There are over 6,000 spoken languages, so you better chose a language that you either need to learn or really want to learn, because it will take you 10,000 hours to learn it. Unless learning foreign languages is your hobby, you should focus on the foreign language that in your situation makes the most sense. In some parts of the world English can be considered a “world language” but economical changes in Asia make Chinese also very interesting to know. Languages of the neighbouring countries can benefit you as well, since specially in the boarder regions the economical exchange makes it profitable to know each others languages. A decision on learning a language doesn’t have to be dictated by economy, it could also be your personal life. I have met quite a lot of people that want to learn the most strange languages because that’s the mother tongue of their spouse or their parents. Whatever your reason might be, make sure it’s something that will last all the time that you need to learn the language.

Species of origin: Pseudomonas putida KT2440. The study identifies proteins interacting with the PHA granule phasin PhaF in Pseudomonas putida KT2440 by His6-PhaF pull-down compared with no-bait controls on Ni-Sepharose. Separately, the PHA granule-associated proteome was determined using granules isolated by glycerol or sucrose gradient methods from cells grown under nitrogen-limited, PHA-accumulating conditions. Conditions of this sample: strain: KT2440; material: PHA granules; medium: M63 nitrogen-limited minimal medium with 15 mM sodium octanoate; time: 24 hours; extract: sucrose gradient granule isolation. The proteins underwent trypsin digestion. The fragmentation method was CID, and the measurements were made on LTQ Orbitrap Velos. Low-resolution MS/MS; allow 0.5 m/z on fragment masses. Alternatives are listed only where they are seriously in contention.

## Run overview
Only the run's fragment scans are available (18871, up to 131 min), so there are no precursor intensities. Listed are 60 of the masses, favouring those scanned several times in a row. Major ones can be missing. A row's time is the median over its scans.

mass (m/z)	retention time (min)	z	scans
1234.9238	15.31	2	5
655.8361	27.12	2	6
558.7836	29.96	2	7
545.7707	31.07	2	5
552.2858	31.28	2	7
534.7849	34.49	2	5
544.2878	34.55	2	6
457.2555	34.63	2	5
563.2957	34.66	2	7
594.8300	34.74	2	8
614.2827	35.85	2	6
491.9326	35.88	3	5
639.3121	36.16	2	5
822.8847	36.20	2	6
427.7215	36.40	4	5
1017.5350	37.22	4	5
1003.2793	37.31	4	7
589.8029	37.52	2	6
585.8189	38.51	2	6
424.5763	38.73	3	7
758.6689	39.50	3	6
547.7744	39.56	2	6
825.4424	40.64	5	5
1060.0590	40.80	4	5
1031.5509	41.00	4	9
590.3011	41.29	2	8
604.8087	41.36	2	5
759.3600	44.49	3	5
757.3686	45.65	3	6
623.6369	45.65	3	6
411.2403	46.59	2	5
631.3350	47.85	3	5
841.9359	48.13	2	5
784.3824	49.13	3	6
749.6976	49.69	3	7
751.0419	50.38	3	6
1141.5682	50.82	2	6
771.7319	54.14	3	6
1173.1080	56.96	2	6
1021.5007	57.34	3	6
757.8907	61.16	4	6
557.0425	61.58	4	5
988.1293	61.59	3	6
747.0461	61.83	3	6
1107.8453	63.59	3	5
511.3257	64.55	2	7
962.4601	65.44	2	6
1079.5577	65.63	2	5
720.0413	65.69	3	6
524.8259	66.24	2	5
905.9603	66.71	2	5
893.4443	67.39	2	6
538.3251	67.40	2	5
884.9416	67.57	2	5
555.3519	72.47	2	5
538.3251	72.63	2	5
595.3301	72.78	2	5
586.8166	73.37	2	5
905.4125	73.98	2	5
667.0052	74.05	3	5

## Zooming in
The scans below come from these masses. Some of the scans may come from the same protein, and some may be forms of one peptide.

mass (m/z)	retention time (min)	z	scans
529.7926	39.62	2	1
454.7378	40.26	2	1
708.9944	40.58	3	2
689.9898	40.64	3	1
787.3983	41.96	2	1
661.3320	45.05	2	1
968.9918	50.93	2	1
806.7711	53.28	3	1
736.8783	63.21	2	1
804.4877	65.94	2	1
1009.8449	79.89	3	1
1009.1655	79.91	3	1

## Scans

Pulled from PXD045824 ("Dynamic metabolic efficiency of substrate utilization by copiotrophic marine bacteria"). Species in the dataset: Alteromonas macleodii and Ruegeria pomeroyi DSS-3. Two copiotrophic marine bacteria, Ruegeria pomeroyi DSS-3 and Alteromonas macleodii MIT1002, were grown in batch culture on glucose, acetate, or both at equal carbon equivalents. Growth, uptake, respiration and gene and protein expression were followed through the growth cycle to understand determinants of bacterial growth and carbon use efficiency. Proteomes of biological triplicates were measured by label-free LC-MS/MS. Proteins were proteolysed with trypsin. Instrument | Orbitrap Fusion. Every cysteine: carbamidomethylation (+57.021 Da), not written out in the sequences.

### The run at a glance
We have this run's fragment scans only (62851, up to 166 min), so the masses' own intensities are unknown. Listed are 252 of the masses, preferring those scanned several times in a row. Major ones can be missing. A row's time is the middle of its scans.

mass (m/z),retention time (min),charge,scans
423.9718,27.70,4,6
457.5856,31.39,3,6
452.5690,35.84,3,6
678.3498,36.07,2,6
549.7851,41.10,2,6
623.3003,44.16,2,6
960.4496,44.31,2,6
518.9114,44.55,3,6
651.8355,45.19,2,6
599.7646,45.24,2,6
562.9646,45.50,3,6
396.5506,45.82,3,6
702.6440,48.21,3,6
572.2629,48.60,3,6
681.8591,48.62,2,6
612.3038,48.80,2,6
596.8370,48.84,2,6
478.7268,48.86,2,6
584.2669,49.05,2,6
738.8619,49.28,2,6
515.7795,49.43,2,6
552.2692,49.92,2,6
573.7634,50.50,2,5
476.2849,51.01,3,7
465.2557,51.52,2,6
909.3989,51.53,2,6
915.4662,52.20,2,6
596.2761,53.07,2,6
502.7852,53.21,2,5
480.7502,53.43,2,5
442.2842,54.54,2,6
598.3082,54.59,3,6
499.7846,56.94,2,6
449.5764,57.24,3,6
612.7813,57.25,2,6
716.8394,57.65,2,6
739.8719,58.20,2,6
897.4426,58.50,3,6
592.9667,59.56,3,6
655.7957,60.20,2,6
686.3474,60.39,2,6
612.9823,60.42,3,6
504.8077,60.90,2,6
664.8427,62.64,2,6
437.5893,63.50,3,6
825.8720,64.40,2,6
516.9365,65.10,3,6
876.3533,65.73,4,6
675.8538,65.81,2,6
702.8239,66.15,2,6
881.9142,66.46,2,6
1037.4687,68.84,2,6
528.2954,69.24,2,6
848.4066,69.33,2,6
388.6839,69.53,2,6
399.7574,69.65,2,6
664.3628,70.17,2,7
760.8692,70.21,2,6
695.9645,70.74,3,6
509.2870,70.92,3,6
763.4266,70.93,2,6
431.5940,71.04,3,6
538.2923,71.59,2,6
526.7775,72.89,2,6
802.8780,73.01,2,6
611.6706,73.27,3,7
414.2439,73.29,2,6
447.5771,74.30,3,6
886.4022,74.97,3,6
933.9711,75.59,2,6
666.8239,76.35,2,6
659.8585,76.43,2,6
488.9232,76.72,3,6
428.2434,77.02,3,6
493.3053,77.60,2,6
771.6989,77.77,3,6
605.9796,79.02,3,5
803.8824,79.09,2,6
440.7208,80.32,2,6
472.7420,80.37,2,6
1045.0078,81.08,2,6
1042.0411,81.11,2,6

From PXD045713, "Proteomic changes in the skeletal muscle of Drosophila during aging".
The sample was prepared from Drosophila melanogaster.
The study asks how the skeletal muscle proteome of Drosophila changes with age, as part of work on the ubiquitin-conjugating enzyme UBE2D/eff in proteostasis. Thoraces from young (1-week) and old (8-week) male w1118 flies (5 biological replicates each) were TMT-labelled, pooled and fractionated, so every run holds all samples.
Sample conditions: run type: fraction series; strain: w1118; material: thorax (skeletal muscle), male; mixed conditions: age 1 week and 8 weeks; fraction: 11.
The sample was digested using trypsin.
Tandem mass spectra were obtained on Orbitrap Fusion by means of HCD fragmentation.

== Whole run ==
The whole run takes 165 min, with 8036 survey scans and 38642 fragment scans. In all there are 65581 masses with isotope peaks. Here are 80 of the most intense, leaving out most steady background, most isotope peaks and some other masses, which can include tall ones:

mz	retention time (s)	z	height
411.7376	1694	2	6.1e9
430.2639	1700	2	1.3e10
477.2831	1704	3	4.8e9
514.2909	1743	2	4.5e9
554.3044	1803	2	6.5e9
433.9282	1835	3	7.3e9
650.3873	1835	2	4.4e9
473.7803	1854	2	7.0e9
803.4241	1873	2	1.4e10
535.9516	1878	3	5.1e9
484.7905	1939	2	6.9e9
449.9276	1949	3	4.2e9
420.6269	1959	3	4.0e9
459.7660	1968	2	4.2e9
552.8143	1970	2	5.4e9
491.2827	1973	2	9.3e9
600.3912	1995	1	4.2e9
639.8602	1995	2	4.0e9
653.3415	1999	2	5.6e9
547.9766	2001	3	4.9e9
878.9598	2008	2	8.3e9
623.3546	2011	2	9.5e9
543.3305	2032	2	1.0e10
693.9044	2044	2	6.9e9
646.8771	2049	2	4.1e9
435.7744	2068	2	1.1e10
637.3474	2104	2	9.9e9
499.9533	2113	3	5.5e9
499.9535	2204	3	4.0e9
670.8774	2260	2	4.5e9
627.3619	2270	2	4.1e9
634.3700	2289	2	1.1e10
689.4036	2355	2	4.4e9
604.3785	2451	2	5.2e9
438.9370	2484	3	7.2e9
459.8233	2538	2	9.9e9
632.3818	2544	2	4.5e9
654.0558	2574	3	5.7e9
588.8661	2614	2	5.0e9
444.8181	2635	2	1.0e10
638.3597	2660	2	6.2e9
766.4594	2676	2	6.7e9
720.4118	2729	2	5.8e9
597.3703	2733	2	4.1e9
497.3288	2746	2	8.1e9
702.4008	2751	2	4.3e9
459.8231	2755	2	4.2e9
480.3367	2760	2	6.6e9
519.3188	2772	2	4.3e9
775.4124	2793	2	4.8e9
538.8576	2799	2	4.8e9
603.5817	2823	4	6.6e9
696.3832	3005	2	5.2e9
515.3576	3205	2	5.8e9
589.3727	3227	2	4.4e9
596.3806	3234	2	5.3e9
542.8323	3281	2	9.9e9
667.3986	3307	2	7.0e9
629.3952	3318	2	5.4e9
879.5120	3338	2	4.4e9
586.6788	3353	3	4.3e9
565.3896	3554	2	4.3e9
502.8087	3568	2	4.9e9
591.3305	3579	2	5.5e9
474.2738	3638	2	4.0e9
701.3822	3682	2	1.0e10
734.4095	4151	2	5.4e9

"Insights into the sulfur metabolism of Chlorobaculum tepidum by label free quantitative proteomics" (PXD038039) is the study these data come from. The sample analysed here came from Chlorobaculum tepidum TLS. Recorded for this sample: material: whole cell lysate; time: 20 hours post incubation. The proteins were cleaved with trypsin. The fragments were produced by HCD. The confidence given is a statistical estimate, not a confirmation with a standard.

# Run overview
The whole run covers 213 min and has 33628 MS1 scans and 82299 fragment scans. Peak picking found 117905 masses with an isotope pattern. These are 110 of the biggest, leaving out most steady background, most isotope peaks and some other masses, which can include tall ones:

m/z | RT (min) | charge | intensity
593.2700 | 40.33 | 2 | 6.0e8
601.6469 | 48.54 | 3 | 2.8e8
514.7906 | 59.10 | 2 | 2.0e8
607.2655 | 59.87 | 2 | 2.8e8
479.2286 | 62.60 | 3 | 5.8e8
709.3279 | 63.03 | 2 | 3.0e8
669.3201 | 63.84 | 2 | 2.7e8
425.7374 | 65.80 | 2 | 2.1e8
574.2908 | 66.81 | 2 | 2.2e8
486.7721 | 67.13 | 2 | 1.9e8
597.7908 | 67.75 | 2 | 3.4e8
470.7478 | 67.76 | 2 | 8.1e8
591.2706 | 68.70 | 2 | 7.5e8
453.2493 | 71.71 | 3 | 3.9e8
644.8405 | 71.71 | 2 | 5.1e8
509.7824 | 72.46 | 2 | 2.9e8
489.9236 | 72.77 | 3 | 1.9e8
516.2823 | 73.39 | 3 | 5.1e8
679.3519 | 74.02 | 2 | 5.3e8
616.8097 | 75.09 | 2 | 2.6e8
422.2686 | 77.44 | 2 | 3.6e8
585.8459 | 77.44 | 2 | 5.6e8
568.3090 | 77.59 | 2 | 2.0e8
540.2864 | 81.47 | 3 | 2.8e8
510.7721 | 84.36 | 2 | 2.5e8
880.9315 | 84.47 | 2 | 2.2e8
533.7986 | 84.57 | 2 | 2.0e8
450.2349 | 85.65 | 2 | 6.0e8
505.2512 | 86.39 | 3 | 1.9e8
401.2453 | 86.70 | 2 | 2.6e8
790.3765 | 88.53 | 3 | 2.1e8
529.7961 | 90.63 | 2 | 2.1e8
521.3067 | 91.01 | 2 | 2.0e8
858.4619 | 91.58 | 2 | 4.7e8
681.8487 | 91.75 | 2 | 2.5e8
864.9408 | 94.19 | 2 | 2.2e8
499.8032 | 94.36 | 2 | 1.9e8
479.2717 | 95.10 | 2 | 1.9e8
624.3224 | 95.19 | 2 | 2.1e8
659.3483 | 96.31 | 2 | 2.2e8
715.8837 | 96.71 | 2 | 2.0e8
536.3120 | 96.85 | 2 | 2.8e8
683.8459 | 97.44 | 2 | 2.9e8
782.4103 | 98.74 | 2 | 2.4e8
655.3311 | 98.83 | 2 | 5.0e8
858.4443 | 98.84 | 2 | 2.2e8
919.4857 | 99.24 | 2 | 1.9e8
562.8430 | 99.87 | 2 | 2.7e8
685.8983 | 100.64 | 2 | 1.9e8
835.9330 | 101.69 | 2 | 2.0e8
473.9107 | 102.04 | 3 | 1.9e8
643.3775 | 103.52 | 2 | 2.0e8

Tip 2: Decide how far you want to go

This is something no linguist will ever tell you, but it’s very important for you to decide on. Whatever course you are following, the assumption is always that at some point you will be using the language you are learning, just like the natives. In many cases that’s totally beyond the ambitions and needs of the student. If you are going for holidays to Italy or Spain, you don’t need to be able to read the literature in Italian or debate in Spanish. You need very simple grammar and very specific words. This means you will not actually be talking correct Italian but people will understand you and you will understand them, you have reached your goal! On the other hand if you want to be able to study in a foreign language, your intimacy with the language has to be way deeper. Just remember this is your choice!